We have also found that initial engagement with disabled groups in their environment is a really positive way to get people playing. We run programmes where we deliver 6 weeks of sessions at a groups venue be it a community centre or a day care centre and then a follow on 6 weeks back at the club/centre. We have managed in the past to find funding for these 12 sessions and then groups pay to cover costs to carry the sessions on. Another benefit is working with groups already formed gets more people playing and is affordable and sustainable for both clubs/coaches and the participants.

 

We have found that working alongside other sports and offering multi sports options either on days or rotations can be a really good way of engaging people who are not active as it gives them a variety and different opportunities. We have offered young disabled adults’ days where they play football, tennis and rugby and had great take up.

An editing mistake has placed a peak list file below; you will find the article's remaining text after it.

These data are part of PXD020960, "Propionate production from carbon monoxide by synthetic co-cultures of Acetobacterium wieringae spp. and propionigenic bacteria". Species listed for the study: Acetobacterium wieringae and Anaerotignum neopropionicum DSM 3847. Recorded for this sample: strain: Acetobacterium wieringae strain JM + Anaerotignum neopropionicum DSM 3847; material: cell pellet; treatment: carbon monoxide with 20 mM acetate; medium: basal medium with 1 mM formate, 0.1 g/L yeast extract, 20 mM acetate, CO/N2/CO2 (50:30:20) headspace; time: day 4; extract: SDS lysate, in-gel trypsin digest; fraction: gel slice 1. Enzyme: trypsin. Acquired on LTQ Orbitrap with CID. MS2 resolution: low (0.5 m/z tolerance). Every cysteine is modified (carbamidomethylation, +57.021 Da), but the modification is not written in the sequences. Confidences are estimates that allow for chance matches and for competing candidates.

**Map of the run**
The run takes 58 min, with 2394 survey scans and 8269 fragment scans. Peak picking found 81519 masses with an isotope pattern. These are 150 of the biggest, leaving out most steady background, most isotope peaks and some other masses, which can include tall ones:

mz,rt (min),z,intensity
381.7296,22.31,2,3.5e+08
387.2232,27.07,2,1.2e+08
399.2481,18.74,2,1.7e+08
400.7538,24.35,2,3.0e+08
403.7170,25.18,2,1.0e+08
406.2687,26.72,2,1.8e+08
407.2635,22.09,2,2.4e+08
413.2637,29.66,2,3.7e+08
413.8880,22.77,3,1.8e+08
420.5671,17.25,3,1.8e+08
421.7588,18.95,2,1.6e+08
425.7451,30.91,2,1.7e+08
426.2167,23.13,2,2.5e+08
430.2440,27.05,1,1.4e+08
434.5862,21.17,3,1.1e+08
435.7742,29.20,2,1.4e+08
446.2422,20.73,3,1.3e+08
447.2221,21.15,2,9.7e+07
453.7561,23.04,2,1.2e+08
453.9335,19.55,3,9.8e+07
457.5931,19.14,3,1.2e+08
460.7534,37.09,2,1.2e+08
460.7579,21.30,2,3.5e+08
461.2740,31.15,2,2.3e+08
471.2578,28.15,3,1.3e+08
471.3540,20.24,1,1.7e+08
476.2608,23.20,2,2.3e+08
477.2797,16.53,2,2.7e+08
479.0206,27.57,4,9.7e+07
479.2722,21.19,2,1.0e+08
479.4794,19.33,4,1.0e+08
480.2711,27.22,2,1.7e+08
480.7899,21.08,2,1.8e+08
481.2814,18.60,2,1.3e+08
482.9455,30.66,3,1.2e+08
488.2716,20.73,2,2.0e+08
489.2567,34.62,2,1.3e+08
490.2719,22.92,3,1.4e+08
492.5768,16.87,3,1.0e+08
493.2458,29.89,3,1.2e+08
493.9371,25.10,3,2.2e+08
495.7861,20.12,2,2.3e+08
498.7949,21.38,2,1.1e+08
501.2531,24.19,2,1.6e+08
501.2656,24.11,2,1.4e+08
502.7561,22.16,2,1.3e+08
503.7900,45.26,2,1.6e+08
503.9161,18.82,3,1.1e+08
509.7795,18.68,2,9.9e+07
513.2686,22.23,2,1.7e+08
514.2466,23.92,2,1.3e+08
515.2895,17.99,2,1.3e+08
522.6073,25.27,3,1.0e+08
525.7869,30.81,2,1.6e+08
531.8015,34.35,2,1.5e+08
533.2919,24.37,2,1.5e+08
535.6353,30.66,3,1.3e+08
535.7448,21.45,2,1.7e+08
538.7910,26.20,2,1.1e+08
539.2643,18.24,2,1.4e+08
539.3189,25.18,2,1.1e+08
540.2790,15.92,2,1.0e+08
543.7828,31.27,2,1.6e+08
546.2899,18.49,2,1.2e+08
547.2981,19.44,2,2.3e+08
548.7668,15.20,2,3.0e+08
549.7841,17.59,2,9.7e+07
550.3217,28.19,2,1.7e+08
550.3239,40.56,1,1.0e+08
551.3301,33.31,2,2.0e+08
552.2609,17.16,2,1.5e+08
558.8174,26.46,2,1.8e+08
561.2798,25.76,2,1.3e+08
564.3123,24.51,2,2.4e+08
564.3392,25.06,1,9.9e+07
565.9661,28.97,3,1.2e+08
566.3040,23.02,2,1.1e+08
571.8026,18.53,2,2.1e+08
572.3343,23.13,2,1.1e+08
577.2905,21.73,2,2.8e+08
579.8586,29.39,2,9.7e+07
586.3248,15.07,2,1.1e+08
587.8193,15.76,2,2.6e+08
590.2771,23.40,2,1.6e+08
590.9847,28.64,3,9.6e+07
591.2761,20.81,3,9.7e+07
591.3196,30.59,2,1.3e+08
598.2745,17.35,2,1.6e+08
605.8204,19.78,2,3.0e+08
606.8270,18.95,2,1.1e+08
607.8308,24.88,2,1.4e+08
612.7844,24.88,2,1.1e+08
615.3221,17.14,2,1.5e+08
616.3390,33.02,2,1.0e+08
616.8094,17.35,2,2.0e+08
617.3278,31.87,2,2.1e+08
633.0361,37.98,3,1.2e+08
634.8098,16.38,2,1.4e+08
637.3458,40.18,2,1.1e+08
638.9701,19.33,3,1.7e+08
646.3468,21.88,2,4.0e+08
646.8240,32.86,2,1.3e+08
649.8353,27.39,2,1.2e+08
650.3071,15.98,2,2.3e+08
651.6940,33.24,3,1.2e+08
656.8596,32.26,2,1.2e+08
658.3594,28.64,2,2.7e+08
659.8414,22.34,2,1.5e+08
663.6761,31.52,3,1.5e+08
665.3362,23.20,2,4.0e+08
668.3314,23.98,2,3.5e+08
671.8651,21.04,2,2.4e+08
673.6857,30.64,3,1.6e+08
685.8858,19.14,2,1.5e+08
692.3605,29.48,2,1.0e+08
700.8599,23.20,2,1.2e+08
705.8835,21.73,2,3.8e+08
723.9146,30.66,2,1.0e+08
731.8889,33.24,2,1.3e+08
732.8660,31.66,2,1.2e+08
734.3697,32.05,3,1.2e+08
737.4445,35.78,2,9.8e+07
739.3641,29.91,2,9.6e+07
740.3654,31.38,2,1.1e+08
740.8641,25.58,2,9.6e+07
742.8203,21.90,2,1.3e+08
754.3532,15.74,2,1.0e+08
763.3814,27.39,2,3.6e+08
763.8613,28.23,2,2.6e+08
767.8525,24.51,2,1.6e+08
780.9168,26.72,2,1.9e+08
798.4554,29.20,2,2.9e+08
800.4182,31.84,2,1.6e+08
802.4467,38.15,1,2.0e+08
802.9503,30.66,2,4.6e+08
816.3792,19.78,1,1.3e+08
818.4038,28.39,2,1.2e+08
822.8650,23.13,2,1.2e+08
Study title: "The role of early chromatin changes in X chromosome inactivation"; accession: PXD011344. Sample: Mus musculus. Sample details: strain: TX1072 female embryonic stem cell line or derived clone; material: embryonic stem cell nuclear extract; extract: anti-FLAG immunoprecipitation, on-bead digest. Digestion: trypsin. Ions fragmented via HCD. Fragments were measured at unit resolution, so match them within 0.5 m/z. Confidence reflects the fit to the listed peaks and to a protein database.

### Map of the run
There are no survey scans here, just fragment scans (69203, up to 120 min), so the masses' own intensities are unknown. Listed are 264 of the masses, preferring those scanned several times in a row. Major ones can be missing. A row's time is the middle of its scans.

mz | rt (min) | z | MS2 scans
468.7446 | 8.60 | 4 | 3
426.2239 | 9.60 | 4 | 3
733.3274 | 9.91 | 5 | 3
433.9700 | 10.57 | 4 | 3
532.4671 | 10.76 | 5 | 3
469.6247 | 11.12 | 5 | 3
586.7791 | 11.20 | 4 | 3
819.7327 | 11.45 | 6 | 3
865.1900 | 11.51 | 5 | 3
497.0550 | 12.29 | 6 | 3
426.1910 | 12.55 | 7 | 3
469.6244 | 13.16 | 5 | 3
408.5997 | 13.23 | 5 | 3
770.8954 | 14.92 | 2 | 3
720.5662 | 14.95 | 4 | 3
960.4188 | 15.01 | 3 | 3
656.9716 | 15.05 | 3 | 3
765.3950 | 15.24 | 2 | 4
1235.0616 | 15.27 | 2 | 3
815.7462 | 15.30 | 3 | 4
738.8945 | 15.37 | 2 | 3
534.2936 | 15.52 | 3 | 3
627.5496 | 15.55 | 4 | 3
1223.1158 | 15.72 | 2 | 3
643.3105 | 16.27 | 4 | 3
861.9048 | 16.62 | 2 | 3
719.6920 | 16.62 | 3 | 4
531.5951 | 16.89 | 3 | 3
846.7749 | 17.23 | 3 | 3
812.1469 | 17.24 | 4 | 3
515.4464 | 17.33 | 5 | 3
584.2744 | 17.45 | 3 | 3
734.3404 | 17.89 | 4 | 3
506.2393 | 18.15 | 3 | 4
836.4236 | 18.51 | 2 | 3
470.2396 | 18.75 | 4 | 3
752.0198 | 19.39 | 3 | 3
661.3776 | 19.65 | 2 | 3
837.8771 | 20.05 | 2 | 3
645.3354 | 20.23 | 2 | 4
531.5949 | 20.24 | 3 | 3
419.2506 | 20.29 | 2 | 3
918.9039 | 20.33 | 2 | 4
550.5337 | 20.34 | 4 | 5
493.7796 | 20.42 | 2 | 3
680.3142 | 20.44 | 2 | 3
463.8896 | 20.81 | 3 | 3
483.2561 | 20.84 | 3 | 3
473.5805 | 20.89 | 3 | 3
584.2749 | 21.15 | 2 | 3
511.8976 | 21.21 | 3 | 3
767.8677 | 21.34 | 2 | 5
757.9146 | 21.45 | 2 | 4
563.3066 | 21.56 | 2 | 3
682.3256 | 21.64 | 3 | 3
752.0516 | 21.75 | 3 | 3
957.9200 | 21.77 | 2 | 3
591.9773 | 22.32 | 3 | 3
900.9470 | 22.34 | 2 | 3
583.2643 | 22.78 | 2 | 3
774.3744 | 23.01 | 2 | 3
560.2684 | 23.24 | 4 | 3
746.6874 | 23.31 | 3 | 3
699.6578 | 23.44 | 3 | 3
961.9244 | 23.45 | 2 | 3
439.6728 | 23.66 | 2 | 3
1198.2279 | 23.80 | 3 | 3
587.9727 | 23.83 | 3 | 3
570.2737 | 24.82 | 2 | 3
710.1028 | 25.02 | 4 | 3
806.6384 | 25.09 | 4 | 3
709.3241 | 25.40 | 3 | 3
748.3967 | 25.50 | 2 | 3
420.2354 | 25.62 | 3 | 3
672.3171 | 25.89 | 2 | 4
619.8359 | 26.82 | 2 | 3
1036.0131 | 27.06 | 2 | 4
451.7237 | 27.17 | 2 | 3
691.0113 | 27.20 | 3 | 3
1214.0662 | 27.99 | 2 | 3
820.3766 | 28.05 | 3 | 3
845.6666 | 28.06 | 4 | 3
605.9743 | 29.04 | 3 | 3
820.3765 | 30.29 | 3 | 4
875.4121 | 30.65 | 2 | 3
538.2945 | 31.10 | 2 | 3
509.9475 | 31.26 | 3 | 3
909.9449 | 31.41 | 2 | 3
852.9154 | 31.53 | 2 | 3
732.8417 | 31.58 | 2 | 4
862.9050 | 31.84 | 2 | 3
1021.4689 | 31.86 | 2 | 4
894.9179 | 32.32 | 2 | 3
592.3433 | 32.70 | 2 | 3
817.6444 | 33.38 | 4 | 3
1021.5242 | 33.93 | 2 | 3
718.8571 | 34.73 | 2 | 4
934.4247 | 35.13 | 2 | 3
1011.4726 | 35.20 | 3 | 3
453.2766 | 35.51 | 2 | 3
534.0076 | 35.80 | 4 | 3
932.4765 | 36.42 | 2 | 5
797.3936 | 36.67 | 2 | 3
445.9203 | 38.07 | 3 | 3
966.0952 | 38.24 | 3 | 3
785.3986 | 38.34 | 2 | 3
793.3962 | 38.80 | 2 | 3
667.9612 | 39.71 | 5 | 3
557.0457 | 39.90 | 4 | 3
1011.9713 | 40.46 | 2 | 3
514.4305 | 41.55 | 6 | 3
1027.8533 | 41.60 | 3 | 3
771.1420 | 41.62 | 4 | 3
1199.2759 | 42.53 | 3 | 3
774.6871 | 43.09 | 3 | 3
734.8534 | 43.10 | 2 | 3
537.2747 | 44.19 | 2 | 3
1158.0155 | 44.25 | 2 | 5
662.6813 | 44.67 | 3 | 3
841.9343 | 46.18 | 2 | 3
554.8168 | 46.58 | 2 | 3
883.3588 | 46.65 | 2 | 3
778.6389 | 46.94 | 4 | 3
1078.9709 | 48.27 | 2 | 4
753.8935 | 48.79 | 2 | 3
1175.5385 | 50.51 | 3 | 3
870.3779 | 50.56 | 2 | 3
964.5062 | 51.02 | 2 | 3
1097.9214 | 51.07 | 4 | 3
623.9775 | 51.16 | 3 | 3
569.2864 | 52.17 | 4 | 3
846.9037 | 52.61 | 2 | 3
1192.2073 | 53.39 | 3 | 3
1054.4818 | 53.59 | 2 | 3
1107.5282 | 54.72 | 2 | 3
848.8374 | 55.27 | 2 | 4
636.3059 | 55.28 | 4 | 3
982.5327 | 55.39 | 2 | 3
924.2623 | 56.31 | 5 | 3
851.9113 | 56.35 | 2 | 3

I also believe identifying key people from these underrepresented groups who are already active in a sport and for them to communicate and encourage others to join them. They are able to show the benefits and are more likely to have success in getting people active. If they can then also be present at the sessions this also then is great way of making people feel comfortable when first turning up and engaging in the sessions.

 

  1. Sporting Future: A New Strategy for an Active Nation, the Government’s 2015 sports strategy, outlines five outcome priorities: physical health, mental health, individual development, social and community development and economic development. Are these the right priorities and how successful has the government been in measuring and delivering these outcomes to date?